10. Ebonwrath! My largest figure to date. After laying down the pure black base coat, I started by painting the underglow on the dragon, then after each layer was done I applied it to the base as a wash. After all the layers were done, I finished the base with a black drybrush. I then painted the toplight using shades of grey mixed with soft blue to contrast the warmer underglow. The eye is a sun yellow base, with a lava orange wash and a blond highlight dab in the centre. Underglow: Pure Black > Splattered Crimson > Lava Orange > Sun Yellow Toplight: Pure Black + Soft Blue > Cloudy Grey + Soft Blue > Misty Grey + Soft Blue > Pure White Eyes: Sun Yellow Base, Lava Orange wash, Blond Highlight The base: Details that show my brushwork: This guy was so hard to light and photograph, that I decided to build a DIY lightbox, using a cardboard box, white paint, plastic-coated freezer paper, bulldog clips, staples and a cloth backdrop. Here's what it looked like during a test shoot: The lightbox, combined with the fact that I have finally worked out how to import RAW photos from my camera to my old copy of Photoshop, should lead to better photos in the future. I made a WIP thread for this figure, if you're interested.
  11. Okay, he's basically done now, so this is your last opportunity to say "Really, you're going with *that* look?" Close-up to show off his eye. It's Sun Yellow, with a Lava Orange wash, and a dab of Blond Highlight at the centre: These photos were taking using a new DIY lightbox that I bodged together today from a cardboard box, plastic-coated freezer paper, white paint, bulldog clips and staples: Obviously, I need a larger backdrop for a figure of this size, but I'd like your thoughts on whether the pure white background is the way to go, or whether a more neutral grey (or another colour entriely) would work better.
  12. Top light is done: Pure Black > Cloudy Grey + Soft Blue > Misty Grey + Soft Blue > Pure White I drybrushed the darkest shades, but did the brighter ones by hand so I could highlight individual scales. It's easier to see what I've done from overhead: Next step: Fixes and final clean-up. Yup, it's a great little shop, though I wish they'd stock a better range of Reaper products.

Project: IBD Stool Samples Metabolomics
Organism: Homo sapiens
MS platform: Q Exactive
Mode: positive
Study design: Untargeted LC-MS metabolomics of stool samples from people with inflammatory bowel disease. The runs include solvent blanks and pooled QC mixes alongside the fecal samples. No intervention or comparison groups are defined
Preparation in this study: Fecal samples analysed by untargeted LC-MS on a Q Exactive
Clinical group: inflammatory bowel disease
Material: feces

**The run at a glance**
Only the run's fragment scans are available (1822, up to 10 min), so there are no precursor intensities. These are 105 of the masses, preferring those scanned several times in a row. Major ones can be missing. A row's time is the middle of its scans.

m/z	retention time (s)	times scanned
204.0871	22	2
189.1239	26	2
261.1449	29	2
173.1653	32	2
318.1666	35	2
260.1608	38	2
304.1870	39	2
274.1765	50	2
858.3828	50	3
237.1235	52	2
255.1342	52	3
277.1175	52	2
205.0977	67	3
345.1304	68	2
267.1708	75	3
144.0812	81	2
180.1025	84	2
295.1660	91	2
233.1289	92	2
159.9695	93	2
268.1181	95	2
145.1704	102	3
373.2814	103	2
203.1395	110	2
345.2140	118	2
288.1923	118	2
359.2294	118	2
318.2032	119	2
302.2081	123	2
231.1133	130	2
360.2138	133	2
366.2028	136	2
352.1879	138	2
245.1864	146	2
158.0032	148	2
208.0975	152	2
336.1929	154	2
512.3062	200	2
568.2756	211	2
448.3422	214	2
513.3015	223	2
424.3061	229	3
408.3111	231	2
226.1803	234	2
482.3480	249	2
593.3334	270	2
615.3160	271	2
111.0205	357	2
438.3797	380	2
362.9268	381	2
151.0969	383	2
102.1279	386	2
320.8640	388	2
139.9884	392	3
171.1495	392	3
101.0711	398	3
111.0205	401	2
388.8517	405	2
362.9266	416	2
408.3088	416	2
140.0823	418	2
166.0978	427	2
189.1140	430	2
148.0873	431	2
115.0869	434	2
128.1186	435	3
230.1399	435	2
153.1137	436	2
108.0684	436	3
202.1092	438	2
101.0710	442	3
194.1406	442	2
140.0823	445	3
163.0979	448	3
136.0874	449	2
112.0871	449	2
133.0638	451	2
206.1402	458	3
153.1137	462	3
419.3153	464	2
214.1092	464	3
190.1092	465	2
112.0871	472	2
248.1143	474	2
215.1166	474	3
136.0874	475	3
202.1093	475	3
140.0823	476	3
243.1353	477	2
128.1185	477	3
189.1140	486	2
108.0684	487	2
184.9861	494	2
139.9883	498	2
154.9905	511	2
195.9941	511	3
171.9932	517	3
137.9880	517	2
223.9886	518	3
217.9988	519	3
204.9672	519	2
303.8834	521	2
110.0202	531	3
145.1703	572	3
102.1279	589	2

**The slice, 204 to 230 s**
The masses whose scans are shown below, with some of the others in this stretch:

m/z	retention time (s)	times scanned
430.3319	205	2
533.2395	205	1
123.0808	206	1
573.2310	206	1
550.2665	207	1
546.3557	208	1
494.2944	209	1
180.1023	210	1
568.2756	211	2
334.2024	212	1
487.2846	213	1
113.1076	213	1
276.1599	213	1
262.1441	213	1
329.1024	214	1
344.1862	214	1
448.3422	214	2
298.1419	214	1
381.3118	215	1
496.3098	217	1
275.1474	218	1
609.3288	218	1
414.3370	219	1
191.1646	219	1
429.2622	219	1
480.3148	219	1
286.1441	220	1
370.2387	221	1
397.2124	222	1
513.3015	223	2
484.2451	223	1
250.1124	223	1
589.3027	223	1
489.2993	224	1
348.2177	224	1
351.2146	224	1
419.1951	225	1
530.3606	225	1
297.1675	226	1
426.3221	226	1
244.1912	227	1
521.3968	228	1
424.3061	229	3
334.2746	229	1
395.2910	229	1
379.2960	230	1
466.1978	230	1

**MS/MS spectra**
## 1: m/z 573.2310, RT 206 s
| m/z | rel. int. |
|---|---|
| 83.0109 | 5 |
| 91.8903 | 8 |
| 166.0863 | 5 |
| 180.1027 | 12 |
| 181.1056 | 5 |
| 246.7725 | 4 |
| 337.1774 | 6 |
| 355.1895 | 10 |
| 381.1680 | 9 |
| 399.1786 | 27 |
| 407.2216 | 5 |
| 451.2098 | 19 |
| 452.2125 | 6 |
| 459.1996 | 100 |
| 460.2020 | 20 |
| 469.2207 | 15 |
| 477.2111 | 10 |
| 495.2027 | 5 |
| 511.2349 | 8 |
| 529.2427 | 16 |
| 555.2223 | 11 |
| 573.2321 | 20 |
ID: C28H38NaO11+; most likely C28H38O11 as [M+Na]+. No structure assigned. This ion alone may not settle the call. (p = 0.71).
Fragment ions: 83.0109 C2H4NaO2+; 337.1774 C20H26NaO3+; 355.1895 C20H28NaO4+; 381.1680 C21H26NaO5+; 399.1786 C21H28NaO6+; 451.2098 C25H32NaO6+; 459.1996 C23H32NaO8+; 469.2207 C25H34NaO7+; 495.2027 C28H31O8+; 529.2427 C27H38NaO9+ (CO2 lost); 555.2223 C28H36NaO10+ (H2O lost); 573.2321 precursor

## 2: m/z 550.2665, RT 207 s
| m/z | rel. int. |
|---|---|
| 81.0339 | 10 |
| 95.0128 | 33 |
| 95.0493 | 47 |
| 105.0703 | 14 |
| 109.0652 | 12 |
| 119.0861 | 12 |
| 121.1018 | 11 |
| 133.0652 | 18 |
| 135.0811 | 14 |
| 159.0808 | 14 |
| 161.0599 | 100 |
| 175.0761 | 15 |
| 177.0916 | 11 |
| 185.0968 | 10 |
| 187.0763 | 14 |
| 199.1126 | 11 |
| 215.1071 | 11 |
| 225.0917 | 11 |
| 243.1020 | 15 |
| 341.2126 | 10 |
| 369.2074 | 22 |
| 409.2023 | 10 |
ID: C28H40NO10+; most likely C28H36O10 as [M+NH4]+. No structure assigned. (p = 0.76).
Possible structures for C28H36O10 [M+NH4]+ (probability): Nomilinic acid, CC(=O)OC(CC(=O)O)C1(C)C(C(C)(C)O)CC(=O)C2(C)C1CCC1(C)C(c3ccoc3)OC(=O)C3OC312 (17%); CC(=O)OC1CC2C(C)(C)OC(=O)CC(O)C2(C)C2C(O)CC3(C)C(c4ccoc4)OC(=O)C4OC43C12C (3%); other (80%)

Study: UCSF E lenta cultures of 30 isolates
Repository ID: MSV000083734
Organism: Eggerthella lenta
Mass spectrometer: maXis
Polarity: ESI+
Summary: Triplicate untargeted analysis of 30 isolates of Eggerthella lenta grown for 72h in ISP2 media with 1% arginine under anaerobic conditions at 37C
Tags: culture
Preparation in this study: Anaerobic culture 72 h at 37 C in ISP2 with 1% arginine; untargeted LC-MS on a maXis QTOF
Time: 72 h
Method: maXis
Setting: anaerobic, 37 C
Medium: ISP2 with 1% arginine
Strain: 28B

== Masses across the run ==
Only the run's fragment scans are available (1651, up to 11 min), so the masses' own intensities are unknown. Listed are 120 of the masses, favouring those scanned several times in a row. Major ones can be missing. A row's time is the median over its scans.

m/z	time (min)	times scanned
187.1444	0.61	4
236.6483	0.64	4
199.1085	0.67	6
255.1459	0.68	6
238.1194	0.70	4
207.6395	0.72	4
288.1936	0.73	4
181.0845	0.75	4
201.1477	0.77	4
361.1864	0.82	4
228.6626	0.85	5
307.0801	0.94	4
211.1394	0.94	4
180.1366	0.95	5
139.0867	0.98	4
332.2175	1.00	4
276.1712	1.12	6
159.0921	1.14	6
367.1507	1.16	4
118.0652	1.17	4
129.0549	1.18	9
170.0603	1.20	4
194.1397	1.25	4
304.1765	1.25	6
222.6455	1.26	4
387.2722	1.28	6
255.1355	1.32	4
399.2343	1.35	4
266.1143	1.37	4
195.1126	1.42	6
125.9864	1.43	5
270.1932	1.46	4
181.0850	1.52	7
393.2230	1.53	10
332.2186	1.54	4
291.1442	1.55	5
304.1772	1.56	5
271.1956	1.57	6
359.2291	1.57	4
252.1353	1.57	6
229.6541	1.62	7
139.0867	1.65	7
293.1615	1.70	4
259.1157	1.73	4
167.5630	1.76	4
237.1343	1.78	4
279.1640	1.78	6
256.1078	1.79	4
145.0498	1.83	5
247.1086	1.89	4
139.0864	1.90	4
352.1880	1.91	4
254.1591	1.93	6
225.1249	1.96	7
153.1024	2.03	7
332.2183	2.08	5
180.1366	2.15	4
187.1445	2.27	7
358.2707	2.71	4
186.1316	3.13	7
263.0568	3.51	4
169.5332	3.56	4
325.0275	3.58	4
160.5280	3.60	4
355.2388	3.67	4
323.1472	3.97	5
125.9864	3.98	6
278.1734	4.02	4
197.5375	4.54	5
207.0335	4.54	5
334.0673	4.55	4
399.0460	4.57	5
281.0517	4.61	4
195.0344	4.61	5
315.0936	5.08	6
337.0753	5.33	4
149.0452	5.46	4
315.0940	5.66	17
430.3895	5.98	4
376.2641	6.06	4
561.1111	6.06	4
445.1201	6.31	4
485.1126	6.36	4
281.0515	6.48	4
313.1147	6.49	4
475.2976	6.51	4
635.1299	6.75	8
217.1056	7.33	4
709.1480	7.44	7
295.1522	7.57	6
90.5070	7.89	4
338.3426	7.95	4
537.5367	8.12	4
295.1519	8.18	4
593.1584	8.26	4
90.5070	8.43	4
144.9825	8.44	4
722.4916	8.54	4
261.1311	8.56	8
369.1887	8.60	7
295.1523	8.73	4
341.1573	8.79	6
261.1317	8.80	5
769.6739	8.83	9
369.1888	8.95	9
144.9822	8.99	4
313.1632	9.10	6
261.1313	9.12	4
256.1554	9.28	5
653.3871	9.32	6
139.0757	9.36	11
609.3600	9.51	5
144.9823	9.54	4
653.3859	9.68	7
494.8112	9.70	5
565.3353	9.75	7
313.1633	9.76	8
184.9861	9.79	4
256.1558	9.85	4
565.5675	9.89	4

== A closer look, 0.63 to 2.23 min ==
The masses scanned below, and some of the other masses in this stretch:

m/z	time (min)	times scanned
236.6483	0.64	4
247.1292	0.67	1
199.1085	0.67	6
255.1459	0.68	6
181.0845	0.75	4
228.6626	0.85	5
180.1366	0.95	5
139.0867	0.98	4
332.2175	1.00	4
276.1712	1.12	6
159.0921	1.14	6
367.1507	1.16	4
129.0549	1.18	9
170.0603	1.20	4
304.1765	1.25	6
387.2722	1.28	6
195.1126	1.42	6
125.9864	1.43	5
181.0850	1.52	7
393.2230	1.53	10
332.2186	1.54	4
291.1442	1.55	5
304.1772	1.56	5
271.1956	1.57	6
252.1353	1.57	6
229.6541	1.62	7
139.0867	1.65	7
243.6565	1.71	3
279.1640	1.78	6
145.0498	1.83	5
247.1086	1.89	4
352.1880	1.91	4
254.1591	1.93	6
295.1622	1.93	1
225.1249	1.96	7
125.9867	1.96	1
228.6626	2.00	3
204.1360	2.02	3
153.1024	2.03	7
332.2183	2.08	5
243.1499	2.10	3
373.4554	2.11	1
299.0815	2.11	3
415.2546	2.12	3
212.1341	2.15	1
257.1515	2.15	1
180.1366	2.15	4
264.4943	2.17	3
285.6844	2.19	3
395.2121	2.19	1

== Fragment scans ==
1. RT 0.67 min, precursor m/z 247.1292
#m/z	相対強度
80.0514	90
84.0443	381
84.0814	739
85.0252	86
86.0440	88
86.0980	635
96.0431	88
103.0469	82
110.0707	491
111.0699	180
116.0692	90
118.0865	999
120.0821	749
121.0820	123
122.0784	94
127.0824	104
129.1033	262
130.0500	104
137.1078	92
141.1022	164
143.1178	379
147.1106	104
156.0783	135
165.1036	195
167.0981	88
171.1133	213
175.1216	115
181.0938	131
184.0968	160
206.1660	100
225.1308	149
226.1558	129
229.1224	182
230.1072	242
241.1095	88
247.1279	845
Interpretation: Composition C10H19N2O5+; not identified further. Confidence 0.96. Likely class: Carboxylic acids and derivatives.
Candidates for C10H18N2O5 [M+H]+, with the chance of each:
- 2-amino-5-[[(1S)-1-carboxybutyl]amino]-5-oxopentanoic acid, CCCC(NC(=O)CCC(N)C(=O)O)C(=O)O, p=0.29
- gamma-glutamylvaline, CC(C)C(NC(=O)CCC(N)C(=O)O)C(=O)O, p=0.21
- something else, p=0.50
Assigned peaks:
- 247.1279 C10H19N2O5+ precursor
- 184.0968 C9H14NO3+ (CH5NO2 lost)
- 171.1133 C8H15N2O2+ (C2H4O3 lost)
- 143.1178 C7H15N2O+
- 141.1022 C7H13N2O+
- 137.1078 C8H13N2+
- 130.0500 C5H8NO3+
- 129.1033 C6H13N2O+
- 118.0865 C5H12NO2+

13. Underglow is done: Pure Black > Splattered Crimson > Lava Orange > Sun Yellow I was planning on pushing the bright spots further than Sun Yellow, but I'm currently thinking that it works as it stands. As before - the lighting on the dragon was hand painted, then I applied the colour to the base as a wash. I was a little more precise and selective with the brighter washes though. I've also finished the base off with drybrushed black: Next step: the top light.
  14. I've now layered the underglow up to orange: Pure Black > Splattered Crimson > Lava Orange It took another four layers to move from red to orange with thinned and mixed colours. I'm hand-painting the dragon now (no more dry-brushing), and then using the brightest shade as a wash on the base: The base will look much better when I re-blacken the rocks. Next step: From Laval Orange to Sun Yellow...
  15. The first stage of the lava glow is done: Pure Black > Splattered Crimson I haven't bothered with colour-correction, so ignore how yellow/brown everything is :) Washes for the base, so the colour settles into the cracks, and regular brushwork for the dragon, so the cracks stay black. Next step is to continue building the red to orange and then to yellow using the same techniques. When these colours are done, I'll carefully drybrush the base back to black again. I'm doing the base and body simultaneously to save on paint, but yes, I'll have to be careful. Since the base is just washes until the final layer, I'm not too worried about it. Well Bunnings (Australian hardware franchise) stocks them in Bonsai supplies :P